Length: 10km, allow 3hrs – 4hrs
Difficulty: Hard – above average levels of fitness
Terrain: Mass paths, hillside paths and minor roadways.
Gear: Comfortable walking shoes/boots, raingear, mobile phone, snacks and fluids
When to go: All year round
Wheelchair Accessible: No
Family Friendly: No
Dog Friendly: No
Stopping Points: No set points but some interesting things to see are listed in description below.
Nearest Services: Cahersiveen
Car Parking: Available at Fairgreen Car Park area near the Police Station.
Ordnance Survey Map No: 83, V474 795
Disclaimer: Gems Publishing Ltd. do not accept responsibility for injury, loss or inconvenience caused while walking these trails. Common sense should prevail at all times.
Before you start: The length of this loop walk, combined with rough and boggy stretches on Beentee hill and the accumulated ascent make it quite demanding, but the tremendous views from the top are very rewarding. To begin Beentee Loop walk, your starting point is the Fairgreen car park. You will find a mapboard located at the top of the park.
History to know: The town of Cahersiveen is laid out below, strung out along the estuary of the Ferta river. It is a relatively modern place in Irish terms: in 1815 there were only five houses here. The church was built in 1888 and paid for by emigrants in the USA. The keystone of the main arch came from Rome from the house of St Clement, who was pope in AD 92. The other large building in the town is the unusual former police barracks with its pinnacled tower, now the local heritage centre. Local stories relate how it was designed for the North West frontier of India, but that the plans got mixed up and it ended up here in Cahersiveen. The truth, however, is more prosaic: it was designed for the town in 1865 by E.T. Owens of the Office of Public Works in Dublin, who was clearly having a bit of an architectural fling!
A to B: Facing the mapboard, turn left and follow the purple (and red and blue) arrows along the roadway. The red and blue arrows are for longer loops. At a Y-junction veer right and continue past the water reservoir. After 1.5km the loop joins an old mass path, used in the old days as a short cut to the church in Cahersiveen for rural folk, through Carhan Upper. Mass paths are rare; most of them in Ireland have now disappeared.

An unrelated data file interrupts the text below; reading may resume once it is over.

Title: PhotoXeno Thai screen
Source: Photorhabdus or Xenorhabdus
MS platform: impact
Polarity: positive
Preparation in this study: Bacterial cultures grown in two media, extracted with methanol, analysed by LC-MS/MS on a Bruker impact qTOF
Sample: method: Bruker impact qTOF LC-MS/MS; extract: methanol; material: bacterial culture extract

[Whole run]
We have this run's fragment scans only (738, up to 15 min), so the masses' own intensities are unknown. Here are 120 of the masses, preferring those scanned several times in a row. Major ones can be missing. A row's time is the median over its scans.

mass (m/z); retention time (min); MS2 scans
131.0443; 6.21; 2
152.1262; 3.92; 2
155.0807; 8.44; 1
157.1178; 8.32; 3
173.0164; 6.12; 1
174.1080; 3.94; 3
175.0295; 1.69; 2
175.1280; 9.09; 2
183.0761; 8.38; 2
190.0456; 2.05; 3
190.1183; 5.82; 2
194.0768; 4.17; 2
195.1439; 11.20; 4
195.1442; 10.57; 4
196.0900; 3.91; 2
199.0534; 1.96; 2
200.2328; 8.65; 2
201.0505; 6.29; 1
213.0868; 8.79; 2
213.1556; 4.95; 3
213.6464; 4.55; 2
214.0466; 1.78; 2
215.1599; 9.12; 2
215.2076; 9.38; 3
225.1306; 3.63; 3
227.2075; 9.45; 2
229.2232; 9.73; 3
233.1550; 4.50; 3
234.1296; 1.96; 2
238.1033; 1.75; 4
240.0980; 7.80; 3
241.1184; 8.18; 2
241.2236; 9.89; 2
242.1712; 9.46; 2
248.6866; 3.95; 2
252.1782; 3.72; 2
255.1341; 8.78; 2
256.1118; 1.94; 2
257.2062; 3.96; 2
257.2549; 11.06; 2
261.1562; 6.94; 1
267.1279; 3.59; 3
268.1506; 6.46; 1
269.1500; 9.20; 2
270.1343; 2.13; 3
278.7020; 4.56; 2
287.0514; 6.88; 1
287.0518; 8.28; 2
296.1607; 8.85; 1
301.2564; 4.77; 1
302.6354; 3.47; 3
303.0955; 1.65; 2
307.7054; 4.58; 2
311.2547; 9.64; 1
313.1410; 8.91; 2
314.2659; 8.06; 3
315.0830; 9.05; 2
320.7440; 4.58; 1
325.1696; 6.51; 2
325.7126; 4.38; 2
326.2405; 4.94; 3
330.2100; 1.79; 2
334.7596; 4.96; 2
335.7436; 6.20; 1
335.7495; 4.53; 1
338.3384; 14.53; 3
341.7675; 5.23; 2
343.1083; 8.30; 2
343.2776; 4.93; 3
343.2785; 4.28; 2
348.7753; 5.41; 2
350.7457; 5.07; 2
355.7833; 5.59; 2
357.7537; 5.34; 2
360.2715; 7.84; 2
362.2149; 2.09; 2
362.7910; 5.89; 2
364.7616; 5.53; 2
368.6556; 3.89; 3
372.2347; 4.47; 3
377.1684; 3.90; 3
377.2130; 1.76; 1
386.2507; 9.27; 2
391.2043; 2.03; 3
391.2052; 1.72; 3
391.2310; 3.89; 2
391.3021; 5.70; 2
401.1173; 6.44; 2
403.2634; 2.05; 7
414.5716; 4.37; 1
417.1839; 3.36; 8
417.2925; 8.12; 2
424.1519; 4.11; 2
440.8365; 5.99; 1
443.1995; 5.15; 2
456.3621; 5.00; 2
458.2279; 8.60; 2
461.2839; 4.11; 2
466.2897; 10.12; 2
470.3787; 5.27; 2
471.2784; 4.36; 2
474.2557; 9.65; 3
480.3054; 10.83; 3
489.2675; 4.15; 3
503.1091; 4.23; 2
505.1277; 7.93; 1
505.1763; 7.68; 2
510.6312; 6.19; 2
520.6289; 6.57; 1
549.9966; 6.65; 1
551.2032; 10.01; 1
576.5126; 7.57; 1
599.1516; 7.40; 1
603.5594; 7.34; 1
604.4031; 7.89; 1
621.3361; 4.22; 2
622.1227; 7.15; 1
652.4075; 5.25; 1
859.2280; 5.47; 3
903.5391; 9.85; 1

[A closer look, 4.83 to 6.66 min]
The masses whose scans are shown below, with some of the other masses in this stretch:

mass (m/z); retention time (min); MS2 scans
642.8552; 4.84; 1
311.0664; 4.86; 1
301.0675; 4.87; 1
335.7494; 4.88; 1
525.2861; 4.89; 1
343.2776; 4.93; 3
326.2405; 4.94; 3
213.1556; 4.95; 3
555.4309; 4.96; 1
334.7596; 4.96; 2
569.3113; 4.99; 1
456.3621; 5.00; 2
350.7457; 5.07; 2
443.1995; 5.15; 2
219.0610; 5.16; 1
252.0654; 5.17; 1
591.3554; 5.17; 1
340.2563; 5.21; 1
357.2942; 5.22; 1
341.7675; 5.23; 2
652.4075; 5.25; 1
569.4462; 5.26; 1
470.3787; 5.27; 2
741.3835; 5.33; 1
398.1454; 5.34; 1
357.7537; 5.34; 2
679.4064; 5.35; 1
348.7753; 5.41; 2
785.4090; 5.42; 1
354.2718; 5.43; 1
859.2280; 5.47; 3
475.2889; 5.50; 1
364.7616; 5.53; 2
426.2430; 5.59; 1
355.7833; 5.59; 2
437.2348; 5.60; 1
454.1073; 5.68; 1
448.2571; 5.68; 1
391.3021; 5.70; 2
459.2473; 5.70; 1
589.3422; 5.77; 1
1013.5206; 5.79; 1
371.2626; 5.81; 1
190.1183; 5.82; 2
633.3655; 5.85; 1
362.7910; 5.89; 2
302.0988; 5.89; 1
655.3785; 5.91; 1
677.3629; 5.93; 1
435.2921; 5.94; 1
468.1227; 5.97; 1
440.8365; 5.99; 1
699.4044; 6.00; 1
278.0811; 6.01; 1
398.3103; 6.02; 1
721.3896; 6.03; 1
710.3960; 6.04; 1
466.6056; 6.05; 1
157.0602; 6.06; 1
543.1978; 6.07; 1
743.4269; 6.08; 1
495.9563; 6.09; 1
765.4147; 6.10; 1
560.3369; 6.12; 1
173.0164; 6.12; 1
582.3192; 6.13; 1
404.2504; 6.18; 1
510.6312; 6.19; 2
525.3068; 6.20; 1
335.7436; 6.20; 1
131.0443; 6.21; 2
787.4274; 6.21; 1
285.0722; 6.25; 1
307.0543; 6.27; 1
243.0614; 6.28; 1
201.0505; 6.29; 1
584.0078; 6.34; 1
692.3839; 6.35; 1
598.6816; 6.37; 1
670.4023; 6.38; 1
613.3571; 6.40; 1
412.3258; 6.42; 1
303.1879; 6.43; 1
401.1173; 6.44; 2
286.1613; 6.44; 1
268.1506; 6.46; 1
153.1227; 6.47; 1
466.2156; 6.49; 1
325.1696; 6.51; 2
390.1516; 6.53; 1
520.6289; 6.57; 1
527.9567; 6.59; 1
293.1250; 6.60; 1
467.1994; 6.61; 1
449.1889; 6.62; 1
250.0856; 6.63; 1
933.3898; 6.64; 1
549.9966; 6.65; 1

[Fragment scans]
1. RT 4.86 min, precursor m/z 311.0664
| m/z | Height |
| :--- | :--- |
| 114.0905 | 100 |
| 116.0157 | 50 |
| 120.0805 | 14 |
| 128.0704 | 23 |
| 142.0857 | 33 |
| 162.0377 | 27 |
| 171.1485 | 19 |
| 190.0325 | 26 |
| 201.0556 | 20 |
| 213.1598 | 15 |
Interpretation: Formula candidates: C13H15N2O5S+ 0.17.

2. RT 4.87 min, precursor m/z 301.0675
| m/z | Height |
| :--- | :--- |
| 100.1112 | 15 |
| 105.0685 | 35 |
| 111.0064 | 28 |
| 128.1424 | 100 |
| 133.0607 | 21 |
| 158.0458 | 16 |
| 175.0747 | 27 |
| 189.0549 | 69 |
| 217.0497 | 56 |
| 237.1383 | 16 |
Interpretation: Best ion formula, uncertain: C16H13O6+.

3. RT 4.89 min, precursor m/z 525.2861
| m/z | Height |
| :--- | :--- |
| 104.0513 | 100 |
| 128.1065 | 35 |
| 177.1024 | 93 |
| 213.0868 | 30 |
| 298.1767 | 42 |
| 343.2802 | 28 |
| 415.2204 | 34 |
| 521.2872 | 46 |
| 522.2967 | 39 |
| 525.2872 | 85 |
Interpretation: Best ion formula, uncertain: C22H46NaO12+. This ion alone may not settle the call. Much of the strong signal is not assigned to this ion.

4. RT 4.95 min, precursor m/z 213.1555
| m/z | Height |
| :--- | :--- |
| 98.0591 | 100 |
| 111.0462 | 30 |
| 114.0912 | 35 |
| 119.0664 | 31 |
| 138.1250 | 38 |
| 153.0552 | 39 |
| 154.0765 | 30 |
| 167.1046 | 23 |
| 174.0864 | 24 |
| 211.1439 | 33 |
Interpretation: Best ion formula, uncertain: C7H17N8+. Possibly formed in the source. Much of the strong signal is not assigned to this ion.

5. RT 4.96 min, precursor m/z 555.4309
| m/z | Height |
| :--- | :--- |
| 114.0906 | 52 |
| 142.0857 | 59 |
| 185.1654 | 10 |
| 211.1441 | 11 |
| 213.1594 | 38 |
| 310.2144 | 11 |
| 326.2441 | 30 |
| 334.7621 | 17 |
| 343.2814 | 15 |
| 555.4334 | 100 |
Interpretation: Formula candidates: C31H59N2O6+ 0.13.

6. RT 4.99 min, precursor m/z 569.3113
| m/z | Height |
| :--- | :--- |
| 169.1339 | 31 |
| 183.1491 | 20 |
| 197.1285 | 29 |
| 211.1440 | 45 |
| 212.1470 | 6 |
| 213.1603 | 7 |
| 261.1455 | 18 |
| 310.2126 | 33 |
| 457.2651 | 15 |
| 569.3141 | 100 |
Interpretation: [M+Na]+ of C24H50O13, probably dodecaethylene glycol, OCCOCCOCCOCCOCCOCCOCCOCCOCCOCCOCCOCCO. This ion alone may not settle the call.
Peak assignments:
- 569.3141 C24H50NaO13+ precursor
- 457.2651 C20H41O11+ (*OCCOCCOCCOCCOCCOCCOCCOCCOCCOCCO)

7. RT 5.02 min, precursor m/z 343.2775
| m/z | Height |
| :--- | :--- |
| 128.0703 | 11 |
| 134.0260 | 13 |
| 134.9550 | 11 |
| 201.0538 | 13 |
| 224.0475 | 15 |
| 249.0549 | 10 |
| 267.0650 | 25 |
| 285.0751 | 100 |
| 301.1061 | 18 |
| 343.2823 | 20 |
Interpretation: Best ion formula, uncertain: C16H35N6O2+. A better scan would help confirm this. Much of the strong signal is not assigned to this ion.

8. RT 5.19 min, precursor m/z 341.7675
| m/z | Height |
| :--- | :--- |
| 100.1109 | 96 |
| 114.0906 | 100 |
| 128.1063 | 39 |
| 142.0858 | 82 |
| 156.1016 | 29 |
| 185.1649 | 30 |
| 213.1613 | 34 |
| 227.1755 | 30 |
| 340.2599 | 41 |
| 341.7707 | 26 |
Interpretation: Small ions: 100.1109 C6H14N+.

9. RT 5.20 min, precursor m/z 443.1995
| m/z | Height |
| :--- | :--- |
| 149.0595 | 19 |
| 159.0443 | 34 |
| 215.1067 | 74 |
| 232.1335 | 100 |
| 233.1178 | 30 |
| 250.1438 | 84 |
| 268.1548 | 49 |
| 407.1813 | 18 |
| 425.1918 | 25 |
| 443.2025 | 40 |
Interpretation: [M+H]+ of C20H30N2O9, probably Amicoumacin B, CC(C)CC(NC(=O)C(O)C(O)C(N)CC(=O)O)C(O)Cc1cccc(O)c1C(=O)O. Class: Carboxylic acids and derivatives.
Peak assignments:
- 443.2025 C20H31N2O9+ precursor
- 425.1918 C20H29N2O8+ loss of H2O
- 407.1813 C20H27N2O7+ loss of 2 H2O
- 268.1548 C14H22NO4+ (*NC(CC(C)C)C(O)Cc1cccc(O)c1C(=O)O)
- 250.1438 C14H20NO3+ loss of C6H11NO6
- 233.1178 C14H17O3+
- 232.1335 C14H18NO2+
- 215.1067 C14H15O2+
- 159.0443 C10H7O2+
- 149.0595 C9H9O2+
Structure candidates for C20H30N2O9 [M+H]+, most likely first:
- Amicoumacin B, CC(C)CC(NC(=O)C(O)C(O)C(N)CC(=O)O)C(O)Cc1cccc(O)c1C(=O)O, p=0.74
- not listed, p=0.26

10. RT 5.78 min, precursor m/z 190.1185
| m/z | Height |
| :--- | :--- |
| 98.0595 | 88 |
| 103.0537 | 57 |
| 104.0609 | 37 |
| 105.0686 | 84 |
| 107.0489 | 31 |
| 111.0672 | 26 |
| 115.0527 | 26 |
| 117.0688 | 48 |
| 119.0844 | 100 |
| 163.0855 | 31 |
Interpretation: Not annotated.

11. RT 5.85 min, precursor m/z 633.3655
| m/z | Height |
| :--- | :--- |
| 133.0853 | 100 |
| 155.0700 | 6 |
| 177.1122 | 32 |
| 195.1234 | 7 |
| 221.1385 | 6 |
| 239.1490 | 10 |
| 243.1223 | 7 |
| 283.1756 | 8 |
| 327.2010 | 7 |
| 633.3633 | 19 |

Different varieties of trees are named with little signs, and there is also a sign telling us that in a glade below the path is a holy well called Tobar na Mban Fionn, or the well of the fair-haired women. After 2km the loop joins a tarred surface at Gurteen – exit via the stile and continue straight ahead.
B to C: After a very short distance on the tarred road watch for the waymarker where the blue loop proceeds straight – but you turn right and cross a stile following the purple (and red) arrows. Now the loop ascends steeply along the edge of forestry. Watch out for the Irish mountain hare in this area: they are big animals, indeed their Irish name is Gearr Fia or short deer. It is one of the longest established examples of Irish fauna: the remains of one excavated in County Waterford dated from over 28,000 years ago. At the top of the steep ascent turn right and onto the ridge toward Beentee.
C to D: The route along the ridge follows ditches and wire fences – the views from the ridge and summit at Beentee are spectacular. On the main summit at 376m there are extensive views all around. To the west is the 12 km long island of Valentia, connected to the mainland by a bridge at Portmagee, and to the south west in clear weather the two Skelligs are in view, on one of which an amazing monastery was built in early Christian times.
To the south, Ballinskelligs Bay stretches between Bolus Head and Hogs Head. To the north is our goal, the town of Cahersiveen. The summit is featureless except for a small cairn of slate rock, with carved initials of earlier visitors: the clearest seems to be dated 1863. Shortly after passing the summit you reach a wire fence which the red loop crosses – but you follow the right side of the fence for 100m before turning right and starting the descent back to the town.
D back to A: The descent to Cahersiveen is by hillside paths and an old laneway – the final section back to the town by a back road. Along the way down look out for Beentee’s herd of feral goats with their fierce horns and long dirty coats: you may well smell them before you see them! Turning away from the forest the route goes steeply downhill to reach meadow fields and eventually the public road at Garranebane. The route now turns right and, passing a fine prehistoric standing stone in a field on the left, enters the town by way of Top Street. The start of the walk is now a few hundred metres to the east.
Finish: We hope you have enjoyed the walk and found the information here useful. As always, if you have any comments to make please contact us at firstname.lastname@example.org.